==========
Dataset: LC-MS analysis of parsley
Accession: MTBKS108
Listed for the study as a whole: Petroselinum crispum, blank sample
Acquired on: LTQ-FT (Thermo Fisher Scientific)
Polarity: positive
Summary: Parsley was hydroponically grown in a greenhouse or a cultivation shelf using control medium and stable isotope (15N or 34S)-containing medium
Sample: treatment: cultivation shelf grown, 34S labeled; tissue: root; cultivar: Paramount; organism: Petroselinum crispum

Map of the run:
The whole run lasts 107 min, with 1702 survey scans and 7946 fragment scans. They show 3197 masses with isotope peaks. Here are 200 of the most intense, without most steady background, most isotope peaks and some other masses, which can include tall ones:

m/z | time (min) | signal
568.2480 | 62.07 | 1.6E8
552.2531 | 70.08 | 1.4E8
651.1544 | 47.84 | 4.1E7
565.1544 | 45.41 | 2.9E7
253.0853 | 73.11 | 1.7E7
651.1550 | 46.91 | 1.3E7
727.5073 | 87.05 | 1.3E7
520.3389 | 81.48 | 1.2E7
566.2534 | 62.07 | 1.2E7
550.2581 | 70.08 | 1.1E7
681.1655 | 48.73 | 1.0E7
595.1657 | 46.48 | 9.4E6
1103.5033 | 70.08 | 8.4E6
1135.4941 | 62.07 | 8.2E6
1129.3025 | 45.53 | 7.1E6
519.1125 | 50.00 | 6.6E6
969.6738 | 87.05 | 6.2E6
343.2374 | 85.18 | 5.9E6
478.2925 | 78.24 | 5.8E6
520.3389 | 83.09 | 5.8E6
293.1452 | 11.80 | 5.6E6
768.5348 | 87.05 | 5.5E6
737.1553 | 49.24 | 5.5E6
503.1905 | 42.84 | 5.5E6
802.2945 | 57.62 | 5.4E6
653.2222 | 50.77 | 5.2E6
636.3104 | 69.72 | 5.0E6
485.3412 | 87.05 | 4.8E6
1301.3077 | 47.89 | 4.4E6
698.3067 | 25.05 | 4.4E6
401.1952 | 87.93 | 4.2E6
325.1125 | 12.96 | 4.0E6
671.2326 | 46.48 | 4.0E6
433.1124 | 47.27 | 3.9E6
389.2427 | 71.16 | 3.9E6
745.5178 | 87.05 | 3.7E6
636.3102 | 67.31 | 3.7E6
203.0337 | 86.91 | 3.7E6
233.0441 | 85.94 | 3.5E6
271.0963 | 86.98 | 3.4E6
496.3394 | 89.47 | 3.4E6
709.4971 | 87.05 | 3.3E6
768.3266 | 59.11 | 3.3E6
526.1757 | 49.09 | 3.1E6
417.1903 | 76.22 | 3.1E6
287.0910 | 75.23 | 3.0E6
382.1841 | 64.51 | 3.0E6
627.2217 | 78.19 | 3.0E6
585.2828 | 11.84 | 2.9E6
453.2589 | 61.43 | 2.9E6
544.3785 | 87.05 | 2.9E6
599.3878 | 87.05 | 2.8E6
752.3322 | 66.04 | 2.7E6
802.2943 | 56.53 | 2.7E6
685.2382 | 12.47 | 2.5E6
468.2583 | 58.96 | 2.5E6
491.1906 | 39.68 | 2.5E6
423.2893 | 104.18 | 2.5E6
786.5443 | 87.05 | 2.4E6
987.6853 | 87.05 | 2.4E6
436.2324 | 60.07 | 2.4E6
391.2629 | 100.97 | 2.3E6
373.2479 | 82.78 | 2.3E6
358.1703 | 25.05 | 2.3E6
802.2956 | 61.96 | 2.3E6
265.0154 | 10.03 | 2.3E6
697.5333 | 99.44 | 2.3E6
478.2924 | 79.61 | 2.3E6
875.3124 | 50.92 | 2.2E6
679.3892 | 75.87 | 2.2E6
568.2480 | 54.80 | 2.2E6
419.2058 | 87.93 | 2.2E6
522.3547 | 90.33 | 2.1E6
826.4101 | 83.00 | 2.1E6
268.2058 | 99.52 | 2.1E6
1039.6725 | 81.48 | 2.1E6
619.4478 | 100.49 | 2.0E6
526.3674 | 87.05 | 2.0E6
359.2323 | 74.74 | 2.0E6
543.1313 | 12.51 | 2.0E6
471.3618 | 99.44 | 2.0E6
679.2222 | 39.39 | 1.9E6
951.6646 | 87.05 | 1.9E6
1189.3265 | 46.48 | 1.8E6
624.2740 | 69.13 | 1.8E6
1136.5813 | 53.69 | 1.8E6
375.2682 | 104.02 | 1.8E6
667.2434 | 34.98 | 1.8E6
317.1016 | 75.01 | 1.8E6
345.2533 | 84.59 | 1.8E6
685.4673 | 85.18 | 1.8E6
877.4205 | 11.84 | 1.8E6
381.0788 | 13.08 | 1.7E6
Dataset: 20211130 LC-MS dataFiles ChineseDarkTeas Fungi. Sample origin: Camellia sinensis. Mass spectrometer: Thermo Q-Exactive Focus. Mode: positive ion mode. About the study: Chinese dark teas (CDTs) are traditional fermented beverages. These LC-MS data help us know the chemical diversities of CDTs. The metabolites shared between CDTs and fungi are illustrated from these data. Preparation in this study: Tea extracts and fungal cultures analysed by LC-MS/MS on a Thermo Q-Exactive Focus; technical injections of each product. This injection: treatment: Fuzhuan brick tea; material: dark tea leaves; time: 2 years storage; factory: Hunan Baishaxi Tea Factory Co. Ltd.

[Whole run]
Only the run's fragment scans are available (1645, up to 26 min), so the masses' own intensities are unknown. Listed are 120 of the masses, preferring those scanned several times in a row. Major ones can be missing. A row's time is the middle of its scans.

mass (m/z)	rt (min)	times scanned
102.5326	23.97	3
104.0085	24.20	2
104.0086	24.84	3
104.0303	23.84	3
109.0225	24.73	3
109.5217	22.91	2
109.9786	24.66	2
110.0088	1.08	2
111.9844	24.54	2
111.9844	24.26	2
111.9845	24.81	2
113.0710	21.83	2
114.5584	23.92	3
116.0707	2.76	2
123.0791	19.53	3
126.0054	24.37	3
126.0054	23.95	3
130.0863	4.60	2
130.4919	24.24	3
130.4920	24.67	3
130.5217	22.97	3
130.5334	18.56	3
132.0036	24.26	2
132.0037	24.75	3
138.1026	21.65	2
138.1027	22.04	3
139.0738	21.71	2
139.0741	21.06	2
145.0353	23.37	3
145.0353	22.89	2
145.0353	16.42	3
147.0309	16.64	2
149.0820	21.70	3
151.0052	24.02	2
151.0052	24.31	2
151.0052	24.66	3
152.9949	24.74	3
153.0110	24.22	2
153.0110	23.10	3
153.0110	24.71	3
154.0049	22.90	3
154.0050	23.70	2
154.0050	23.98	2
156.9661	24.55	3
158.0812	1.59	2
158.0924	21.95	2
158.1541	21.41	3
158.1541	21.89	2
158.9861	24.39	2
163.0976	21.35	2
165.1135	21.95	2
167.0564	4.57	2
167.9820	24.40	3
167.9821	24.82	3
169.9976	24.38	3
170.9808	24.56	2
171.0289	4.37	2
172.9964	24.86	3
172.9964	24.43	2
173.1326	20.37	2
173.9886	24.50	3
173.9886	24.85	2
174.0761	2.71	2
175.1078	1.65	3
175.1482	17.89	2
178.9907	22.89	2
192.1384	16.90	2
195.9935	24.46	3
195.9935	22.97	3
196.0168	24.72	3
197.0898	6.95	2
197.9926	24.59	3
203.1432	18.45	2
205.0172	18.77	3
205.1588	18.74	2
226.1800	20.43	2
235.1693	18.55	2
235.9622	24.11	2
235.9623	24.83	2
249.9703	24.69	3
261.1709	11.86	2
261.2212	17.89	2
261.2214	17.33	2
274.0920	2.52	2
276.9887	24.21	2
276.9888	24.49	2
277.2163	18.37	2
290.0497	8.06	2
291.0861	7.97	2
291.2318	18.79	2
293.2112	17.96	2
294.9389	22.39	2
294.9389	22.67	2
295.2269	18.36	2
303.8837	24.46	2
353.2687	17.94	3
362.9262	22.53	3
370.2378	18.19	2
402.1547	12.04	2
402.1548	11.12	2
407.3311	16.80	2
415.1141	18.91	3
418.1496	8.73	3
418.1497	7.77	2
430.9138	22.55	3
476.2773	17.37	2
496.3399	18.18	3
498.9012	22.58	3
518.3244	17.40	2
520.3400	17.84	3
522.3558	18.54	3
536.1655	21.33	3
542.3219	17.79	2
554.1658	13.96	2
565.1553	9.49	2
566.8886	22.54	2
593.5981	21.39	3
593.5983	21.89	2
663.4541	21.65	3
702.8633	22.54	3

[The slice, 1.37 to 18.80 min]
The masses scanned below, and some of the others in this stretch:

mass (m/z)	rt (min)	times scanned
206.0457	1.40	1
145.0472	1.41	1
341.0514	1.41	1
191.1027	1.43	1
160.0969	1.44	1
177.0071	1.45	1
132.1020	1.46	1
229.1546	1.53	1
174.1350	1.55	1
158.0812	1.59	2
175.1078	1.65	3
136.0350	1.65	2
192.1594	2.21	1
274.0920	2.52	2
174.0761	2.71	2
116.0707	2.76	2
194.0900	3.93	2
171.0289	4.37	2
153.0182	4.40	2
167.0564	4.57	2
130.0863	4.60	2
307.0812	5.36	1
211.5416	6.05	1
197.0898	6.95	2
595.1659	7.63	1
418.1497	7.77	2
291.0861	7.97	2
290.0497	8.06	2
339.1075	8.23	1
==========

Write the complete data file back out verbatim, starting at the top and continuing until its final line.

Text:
Dataset: LC-MS analysis of parsley
Accession: MTBKS108
Listed for the study as a whole: Petroselinum crispum, blank sample
Acquired on: LTQ-FT (Thermo Fisher Scientific)
Polarity: positive
Summary: Parsley was hydroponically grown in a greenhouse or a cultivation shelf using control medium and stable isotope (15N or 34S)-containing medium
Sample: treatment: cultivation shelf grown, 34S labeled; tissue: root; cultivar: Paramount; organism: Petroselinum crispum

Map of the run:
The whole run lasts 107 min, with 1702 survey scans and 7946 fragment scans. They show 3197 masses with isotope peaks. Here are 200 of the most intense, without most steady background, most isotope peaks and some other masses, which can include tall ones:

m/z | time (min) | signal
568.2480 | 62.07 | 1.6E8
552.2531 | 70.08 | 1.4E8
651.1544 | 47.84 | 4.1E7
565.1544 | 45.41 | 2.9E7
253.0853 | 73.11 | 1.7E7
651.1550 | 46.91 | 1.3E7
727.5073 | 87.05 | 1.3E7
520.3389 | 81.48 | 1.2E7
566.2534 | 62.07 | 1.2E7
550.2581 | 70.08 | 1.1E7
681.1655 | 48.73 | 1.0E7
595.1657 | 46.48 | 9.4E6
1103.5033 | 70.08 | 8.4E6
1135.4941 | 62.07 | 8.2E6
1129.3025 | 45.53 | 7.1E6
519.1125 | 50.00 | 6.6E6
969.6738 | 87.05 | 6.2E6
343.2374 | 85.18 | 5.9E6
478.2925 | 78.24 | 5.8E6
520.3389 | 83.09 | 5.8E6
293.1452 | 11.80 | 5.6E6
768.5348 | 87.05 | 5.5E6
737.1553 | 49.24 | 5.5E6
503.1905 | 42.84 | 5.5E6
802.2945 | 57.62 | 5.4E6
653.2222 | 50.77 | 5.2E6
636.3104 | 69.72 | 5.0E6
485.3412 | 87.05 | 4.8E6
1301.3077 | 47.89 | 4.4E6
698.3067 | 25.05 | 4.4E6
401.1952 | 87.93 | 4.2E6
325.1125 | 12.96 | 4.0E6
671.2326 | 46.48 | 4.0E6
433.1124 | 47.27 | 3.9E6
389.2427 | 71.16 | 3.9E6
745.5178 | 87.05 | 3.7E6
636.3102 | 67.31 | 3.7E6
203.0337 | 86.91 | 3.7E6
233.0441 | 85.94 | 3.5E6
271.0963 | 86.98 | 3.4E6
496.3394 | 89.47 | 3.4E6
709.4971 | 87.05 | 3.3E6
768.3266 | 59.11 | 3.3E6
526.1757 | 49.09 | 3.1E6
417.1903 | 76.22 | 3.1E6
287.0910 | 75.23 | 3.0E6
382.1841 | 64.51 | 3.0E6
627.2217 | 78.19 | 3.0E6
585.2828 | 11.84 | 2.9E6
453.2589 | 61.43 | 2.9E6
544.3785 | 87.05 | 2.9E6
599.3878 | 87.05 | 2.8E6
752.3322 | 66.04 | 2.7E6
802.2943 | 56.53 | 2.7E6
685.2382 | 12.47 | 2.5E6
468.2583 | 58.96 | 2.5E6
491.1906 | 39.68 | 2.5E6
423.2893 | 104.18 | 2.5E6
786.5443 | 87.05 | 2.4E6
987.6853 | 87.05 | 2.4E6
436.2324 | 60.07 | 2.4E6
391.2629 | 100.97 | 2.3E6
373.2479 | 82.78 | 2.3E6
358.1703 | 25.05 | 2.3E6
802.2956 | 61.96 | 2.3E6
265.0154 | 10.03 | 2.3E6
697.5333 | 99.44 | 2.3E6
478.2924 | 79.61 | 2.3E6
875.3124 | 50.92 | 2.2E6
679.3892 | 75.87 | 2.2E6
568.2480 | 54.80 | 2.2E6
419.2058 | 87.93 | 2.2E6
522.3547 | 90.33 | 2.1E6
826.4101 | 83.00 | 2.1E6
268.2058 | 99.52 | 2.1E6
1039.6725 | 81.48 | 2.1E6
619.4478 | 100.49 | 2.0E6
526.3674 | 87.05 | 2.0E6
359.2323 | 74.74 | 2.0E6
543.1313 | 12.51 | 2.0E6
471.3618 | 99.44 | 2.0E6
679.2222 | 39.39 | 1.9E6
951.6646 | 87.05 | 1.9E6
1189.3265 | 46.48 | 1.8E6
624.2740 | 69.13 | 1.8E6
1136.5813 | 53.69 | 1.8E6
375.2682 | 104.02 | 1.8E6
667.2434 | 34.98 | 1.8E6
317.1016 | 75.01 | 1.8E6
345.2533 | 84.59 | 1.8E6
685.4673 | 85.18 | 1.8E6
877.4205 | 11.84 | 1.8E6
381.0788 | 13.08 | 1.7E6
Dataset: 20211130 LC-MS dataFiles ChineseDarkTeas Fungi. Sample origin: Camellia sinensis. Mass spectrometer: Thermo Q-Exactive Focus. Mode: positive ion mode. About the study: Chinese dark teas (CDTs) are traditional fermented beverages. These LC-MS data help us know the chemical diversities of CDTs. The metabolites shared between CDTs and fungi are illustrated from these data. Preparation in this study: Tea extracts and fungal cultures analysed by LC-MS/MS on a Thermo Q-Exactive Focus; technical injections of each product. This injection: treatment: Fuzhuan brick tea; material: dark tea leaves; time: 2 years storage; factory: Hunan Baishaxi Tea Factory Co. Ltd.

[Whole run]
Only the run's fragment scans are available (1645, up to 26 min), so the masses' own intensities are unknown. Listed are 120 of the masses, preferring those scanned several times in a row. Major ones can be missing. A row's time is the middle of its scans.

mass (m/z)	rt (min)	times scanned
102.5326	23.97	3
104.0085	24.20	2
104.0086	24.84	3
104.0303	23.84	3
109.0225	24.73	3
109.5217	22.91	2
109.9786	24.66	2
110.0088	1.08	2
111.9844	24.54	2
111.9844	24.26	2
111.9845	24.81	2
113.0710	21.83	2
114.5584	23.92	3
116.0707	2.76	2
123.0791	19.53	3
126.0054	24.37	3
126.0054	23.95	3
130.0863	4.60	2
130.4919	24.24	3
130.4920	24.67	3
130.5217	22.97	3
130.5334	18.56	3
132.0036	24.26	2
132.0037	24.75	3
138.1026	21.65	2
138.1027	22.04	3
139.0738	21.71	2
139.0741	21.06	2
145.0353	23.37	3
145.0353	22.89	2
145.0353	16.42	3
147.0309	16.64	2
149.0820	21.70	3
151.0052	24.02	2
151.0052	24.31	2
151.0052	24.66	3
152.9949	24.74	3
153.0110	24.22	2
153.0110	23.10	3
153.0110	24.71	3
154.0049	22.90	3
154.0050	23.70	2
154.0050	23.98	2
156.9661	24.55	3
158.0812	1.59	2
158.0924	21.95	2
158.1541	21.41	3
158.1541	21.89	2
158.9861	24.39	2
163.0976	21.35	2
165.1135	21.95	2
167.0564	4.57	2
167.9820	24.40	3
167.9821	24.82	3
169.9976	24.38	3
170.9808	24.56	2
171.0289	4.37	2
172.9964	24.86	3
172.9964	24.43	2
173.1326	20.37	2
173.9886	24.50	3
173.9886	24.85	2
174.0761	2.71	2
175.1078	1.65	3
175.1482	17.89	2
178.9907	22.89	2
192.1384	16.90	2
195.9935	24.46	3
195.9935	22.97	3
196.0168	24.72	3
197.0898	6.95	2
197.9926	24.59	3
203.1432	18.45	2
205.0172	18.77	3
205.1588	18.74	2
226.1800	20.43	2
235.1693	18.55	2
235.9622	24.11	2
235.9623	24.83	2
249.9703	24.69	3
261.1709	11.86	2
261.2212	17.89	2
261.2214	17.33	2
274.0920	2.52	2
276.9887	24.21	2
276.9888	24.49	2
277.2163	18.37	2
290.0497	8.06	2
291.0861	7.97	2
291.2318	18.79	2
293.2112	17.96	2
294.9389	22.39	2
294.9389	22.67	2
295.2269	18.36	2
303.8837	24.46	2
353.2687	17.94	3
362.9262	22.53	3
370.2378	18.19	2
402.1547	12.04	2
402.1548	11.12	2
407.3311	16.80	2
415.1141	18.91	3
418.1496	8.73	3
418.1497	7.77	2
430.9138	22.55	3
476.2773	17.37	2
496.3399	18.18	3
498.9012	22.58	3
518.3244	17.40	2
520.3400	17.84	3
522.3558	18.54	3
536.1655	21.33	3
542.3219	17.79	2
554.1658	13.96	2
565.1553	9.49	2
566.8886	22.54	2
593.5981	21.39	3
593.5983	21.89	2
663.4541	21.65	3
702.8633	22.54	3

[The slice, 1.37 to 18.80 min]
The masses scanned below, and some of the others in this stretch:

mass (m/z)	rt (min)	times scanned
206.0457	1.40	1
145.0472	1.41	1
341.0514	1.41	1
191.1027	1.43	1
160.0969	1.44	1
177.0071	1.45	1
132.1020	1.46	1
229.1546	1.53	1
174.1350	1.55	1
158.0812	1.59	2
175.1078	1.65	3
136.0350	1.65	2
192.1594	2.21	1
274.0920	2.52	2
174.0761	2.71	2
116.0707	2.76	2
194.0900	3.93	2
171.0289	4.37	2
153.0182	4.40	2
167.0564	4.57	2
130.0863	4.60	2
307.0812	5.36	1
211.5416	6.05	1
197.0898	6.95	2
595.1659	7.63	1
418.1497	7.77	2
291.0861	7.97	2
290.0497	8.06	2
339.1075	8.23	1